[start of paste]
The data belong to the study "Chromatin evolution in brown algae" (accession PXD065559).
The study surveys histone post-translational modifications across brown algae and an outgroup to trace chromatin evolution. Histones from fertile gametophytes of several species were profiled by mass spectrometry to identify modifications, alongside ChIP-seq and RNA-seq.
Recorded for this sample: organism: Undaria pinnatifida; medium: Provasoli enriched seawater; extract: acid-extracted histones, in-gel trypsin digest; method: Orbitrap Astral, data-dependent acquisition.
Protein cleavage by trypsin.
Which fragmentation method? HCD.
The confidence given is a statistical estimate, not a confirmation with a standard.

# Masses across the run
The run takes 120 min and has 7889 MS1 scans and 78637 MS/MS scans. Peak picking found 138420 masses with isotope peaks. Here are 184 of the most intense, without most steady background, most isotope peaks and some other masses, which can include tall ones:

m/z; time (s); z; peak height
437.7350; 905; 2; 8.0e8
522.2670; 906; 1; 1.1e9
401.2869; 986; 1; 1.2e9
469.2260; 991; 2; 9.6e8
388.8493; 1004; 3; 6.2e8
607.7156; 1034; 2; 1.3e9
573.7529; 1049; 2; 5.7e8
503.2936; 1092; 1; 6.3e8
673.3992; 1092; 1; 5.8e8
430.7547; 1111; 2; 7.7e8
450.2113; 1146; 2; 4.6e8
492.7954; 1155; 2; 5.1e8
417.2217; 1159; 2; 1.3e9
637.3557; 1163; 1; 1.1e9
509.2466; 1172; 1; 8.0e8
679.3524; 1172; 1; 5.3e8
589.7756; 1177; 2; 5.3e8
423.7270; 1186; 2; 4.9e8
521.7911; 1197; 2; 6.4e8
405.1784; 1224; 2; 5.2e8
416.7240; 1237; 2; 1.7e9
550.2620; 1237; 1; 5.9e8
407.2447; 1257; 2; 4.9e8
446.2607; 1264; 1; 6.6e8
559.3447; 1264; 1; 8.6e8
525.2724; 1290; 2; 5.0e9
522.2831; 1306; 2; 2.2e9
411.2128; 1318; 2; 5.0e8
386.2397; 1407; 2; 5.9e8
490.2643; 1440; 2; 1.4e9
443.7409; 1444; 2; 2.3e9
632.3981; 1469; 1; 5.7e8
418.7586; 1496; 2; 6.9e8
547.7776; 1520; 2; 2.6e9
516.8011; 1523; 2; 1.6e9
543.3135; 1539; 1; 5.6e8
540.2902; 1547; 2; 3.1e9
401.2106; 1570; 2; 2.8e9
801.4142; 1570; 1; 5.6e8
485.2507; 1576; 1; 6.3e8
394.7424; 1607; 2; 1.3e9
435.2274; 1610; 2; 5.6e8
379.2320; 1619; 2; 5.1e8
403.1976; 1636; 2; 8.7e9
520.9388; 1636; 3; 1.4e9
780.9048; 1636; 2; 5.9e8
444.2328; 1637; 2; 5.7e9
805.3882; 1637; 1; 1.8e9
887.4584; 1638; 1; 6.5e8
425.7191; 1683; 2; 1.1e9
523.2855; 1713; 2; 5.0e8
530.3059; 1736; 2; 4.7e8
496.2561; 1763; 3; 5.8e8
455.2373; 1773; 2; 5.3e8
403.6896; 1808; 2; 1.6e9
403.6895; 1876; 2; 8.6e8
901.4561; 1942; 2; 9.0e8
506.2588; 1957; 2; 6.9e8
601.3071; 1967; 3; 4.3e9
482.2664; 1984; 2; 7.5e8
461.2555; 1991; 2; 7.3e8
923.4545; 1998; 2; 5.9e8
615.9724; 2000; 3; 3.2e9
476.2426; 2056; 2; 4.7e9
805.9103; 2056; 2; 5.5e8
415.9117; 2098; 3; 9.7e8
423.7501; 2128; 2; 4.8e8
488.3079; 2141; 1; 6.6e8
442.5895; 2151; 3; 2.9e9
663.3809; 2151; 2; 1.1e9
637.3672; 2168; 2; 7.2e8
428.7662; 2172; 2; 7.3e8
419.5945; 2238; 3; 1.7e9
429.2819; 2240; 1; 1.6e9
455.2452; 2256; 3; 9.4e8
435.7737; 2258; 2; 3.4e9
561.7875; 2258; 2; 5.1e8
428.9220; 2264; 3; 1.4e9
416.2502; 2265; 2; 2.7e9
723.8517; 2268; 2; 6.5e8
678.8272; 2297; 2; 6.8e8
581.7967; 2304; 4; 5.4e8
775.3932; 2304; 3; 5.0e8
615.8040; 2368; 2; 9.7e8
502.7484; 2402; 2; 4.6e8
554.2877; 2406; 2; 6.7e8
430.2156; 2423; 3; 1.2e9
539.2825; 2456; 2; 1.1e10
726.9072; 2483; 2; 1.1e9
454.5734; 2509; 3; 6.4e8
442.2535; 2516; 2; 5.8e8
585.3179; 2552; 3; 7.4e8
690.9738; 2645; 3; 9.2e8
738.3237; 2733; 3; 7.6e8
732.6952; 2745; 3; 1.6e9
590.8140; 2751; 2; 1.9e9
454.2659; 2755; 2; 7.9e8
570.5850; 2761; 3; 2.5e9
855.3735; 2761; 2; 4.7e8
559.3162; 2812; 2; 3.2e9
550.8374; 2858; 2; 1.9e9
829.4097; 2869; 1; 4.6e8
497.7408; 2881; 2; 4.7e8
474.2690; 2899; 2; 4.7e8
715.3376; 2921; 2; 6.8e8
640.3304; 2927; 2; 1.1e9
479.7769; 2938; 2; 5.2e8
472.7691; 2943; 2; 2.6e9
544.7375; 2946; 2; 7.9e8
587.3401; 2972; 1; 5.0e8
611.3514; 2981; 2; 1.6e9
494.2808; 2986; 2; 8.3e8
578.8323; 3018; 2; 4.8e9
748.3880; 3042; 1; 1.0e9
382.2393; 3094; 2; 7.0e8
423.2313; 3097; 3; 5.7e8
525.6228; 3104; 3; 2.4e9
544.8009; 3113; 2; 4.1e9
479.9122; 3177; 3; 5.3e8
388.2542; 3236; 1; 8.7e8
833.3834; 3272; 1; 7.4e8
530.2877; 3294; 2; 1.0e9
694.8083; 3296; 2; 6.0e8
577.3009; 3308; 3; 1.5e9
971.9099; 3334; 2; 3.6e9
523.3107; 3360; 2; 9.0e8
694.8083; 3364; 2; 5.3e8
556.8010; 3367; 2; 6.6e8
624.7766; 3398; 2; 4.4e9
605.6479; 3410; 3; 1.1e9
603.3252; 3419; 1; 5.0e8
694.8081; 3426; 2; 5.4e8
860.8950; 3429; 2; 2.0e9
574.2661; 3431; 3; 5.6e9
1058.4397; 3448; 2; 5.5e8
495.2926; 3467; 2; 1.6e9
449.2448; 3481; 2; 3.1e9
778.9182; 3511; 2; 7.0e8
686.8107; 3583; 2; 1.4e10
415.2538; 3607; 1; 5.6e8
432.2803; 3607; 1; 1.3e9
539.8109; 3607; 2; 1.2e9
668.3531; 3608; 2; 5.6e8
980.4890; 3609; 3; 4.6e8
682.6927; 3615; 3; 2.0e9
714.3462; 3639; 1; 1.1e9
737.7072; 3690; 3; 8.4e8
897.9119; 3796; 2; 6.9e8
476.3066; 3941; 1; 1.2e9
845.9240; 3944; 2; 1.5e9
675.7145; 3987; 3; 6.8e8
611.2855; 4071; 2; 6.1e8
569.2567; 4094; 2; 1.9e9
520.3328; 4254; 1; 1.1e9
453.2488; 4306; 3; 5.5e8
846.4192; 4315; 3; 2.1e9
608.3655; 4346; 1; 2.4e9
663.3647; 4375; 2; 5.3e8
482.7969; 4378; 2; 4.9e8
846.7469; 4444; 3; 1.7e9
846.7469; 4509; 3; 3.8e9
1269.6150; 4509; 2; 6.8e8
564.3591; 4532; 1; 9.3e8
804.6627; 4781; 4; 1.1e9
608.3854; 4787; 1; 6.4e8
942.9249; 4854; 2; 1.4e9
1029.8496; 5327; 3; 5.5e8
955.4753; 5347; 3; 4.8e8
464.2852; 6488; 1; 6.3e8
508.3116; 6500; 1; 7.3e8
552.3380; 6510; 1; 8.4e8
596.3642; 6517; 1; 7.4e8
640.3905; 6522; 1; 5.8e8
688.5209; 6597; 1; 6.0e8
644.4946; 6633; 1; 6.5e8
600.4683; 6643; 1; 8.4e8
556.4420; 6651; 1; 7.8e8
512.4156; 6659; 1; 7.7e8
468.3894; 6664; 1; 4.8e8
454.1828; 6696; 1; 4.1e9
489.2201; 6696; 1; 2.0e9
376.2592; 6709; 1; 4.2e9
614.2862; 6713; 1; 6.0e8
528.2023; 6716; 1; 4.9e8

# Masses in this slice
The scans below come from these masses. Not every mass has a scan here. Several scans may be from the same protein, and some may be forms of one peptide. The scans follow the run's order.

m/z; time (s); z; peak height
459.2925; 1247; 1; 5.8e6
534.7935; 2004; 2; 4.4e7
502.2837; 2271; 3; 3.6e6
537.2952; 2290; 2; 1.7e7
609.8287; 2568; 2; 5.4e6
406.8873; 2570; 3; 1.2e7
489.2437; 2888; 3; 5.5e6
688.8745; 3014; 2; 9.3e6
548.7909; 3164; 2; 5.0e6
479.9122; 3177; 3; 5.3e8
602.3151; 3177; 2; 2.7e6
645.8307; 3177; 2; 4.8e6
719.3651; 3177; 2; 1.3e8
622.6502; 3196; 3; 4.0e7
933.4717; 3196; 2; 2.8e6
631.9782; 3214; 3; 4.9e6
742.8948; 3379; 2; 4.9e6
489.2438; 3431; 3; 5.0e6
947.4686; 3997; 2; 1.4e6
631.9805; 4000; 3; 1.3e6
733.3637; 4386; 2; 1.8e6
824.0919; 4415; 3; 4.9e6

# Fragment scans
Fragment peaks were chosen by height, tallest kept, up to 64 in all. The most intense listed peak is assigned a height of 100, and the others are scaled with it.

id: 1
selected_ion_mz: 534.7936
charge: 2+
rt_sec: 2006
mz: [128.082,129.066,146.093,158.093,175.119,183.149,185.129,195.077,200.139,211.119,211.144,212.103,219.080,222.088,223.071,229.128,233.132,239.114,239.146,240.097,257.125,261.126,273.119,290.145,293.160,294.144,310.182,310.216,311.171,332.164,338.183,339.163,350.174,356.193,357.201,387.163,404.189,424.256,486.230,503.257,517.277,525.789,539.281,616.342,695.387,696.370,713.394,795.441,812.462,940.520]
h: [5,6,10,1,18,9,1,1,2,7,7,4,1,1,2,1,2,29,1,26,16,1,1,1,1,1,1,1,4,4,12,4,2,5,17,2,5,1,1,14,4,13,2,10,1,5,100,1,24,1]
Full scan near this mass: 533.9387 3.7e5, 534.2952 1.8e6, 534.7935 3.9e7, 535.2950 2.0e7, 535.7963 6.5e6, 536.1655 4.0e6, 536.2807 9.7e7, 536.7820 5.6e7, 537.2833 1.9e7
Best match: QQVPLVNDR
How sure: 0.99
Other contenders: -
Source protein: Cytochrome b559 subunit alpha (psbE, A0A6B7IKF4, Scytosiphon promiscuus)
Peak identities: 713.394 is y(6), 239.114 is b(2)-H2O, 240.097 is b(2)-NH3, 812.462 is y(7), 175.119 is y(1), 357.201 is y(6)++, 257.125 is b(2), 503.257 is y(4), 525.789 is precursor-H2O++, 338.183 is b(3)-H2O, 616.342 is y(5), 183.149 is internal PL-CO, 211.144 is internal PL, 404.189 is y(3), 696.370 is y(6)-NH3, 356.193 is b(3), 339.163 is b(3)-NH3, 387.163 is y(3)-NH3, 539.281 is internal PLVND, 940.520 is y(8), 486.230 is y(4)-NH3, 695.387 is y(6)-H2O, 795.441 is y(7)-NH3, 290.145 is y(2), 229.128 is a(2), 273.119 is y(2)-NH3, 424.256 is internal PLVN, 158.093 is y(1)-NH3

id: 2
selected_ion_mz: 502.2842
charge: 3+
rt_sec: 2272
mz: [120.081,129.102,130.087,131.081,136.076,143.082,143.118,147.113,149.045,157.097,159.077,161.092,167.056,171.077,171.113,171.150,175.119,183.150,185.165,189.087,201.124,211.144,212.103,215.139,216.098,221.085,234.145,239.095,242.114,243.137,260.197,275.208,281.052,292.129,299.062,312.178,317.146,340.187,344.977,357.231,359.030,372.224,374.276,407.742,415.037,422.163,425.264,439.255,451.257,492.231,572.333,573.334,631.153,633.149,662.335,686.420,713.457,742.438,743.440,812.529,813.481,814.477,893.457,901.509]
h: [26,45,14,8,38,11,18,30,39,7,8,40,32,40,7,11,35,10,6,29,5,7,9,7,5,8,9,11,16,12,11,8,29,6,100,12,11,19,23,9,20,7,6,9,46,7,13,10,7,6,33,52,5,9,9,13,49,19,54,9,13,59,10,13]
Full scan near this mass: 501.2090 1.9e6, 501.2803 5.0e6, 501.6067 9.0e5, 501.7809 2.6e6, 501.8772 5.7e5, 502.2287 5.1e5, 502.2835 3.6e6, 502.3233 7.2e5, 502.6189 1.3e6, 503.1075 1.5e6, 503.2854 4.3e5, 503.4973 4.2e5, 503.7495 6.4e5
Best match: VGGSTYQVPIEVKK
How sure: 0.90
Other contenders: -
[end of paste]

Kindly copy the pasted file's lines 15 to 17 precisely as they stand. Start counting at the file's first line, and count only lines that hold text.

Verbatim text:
607.7156; 1034; 2; 1.3e9
573.7529; 1049; 2; 5.7e8
503.2936; 1092; 1; 6.3e8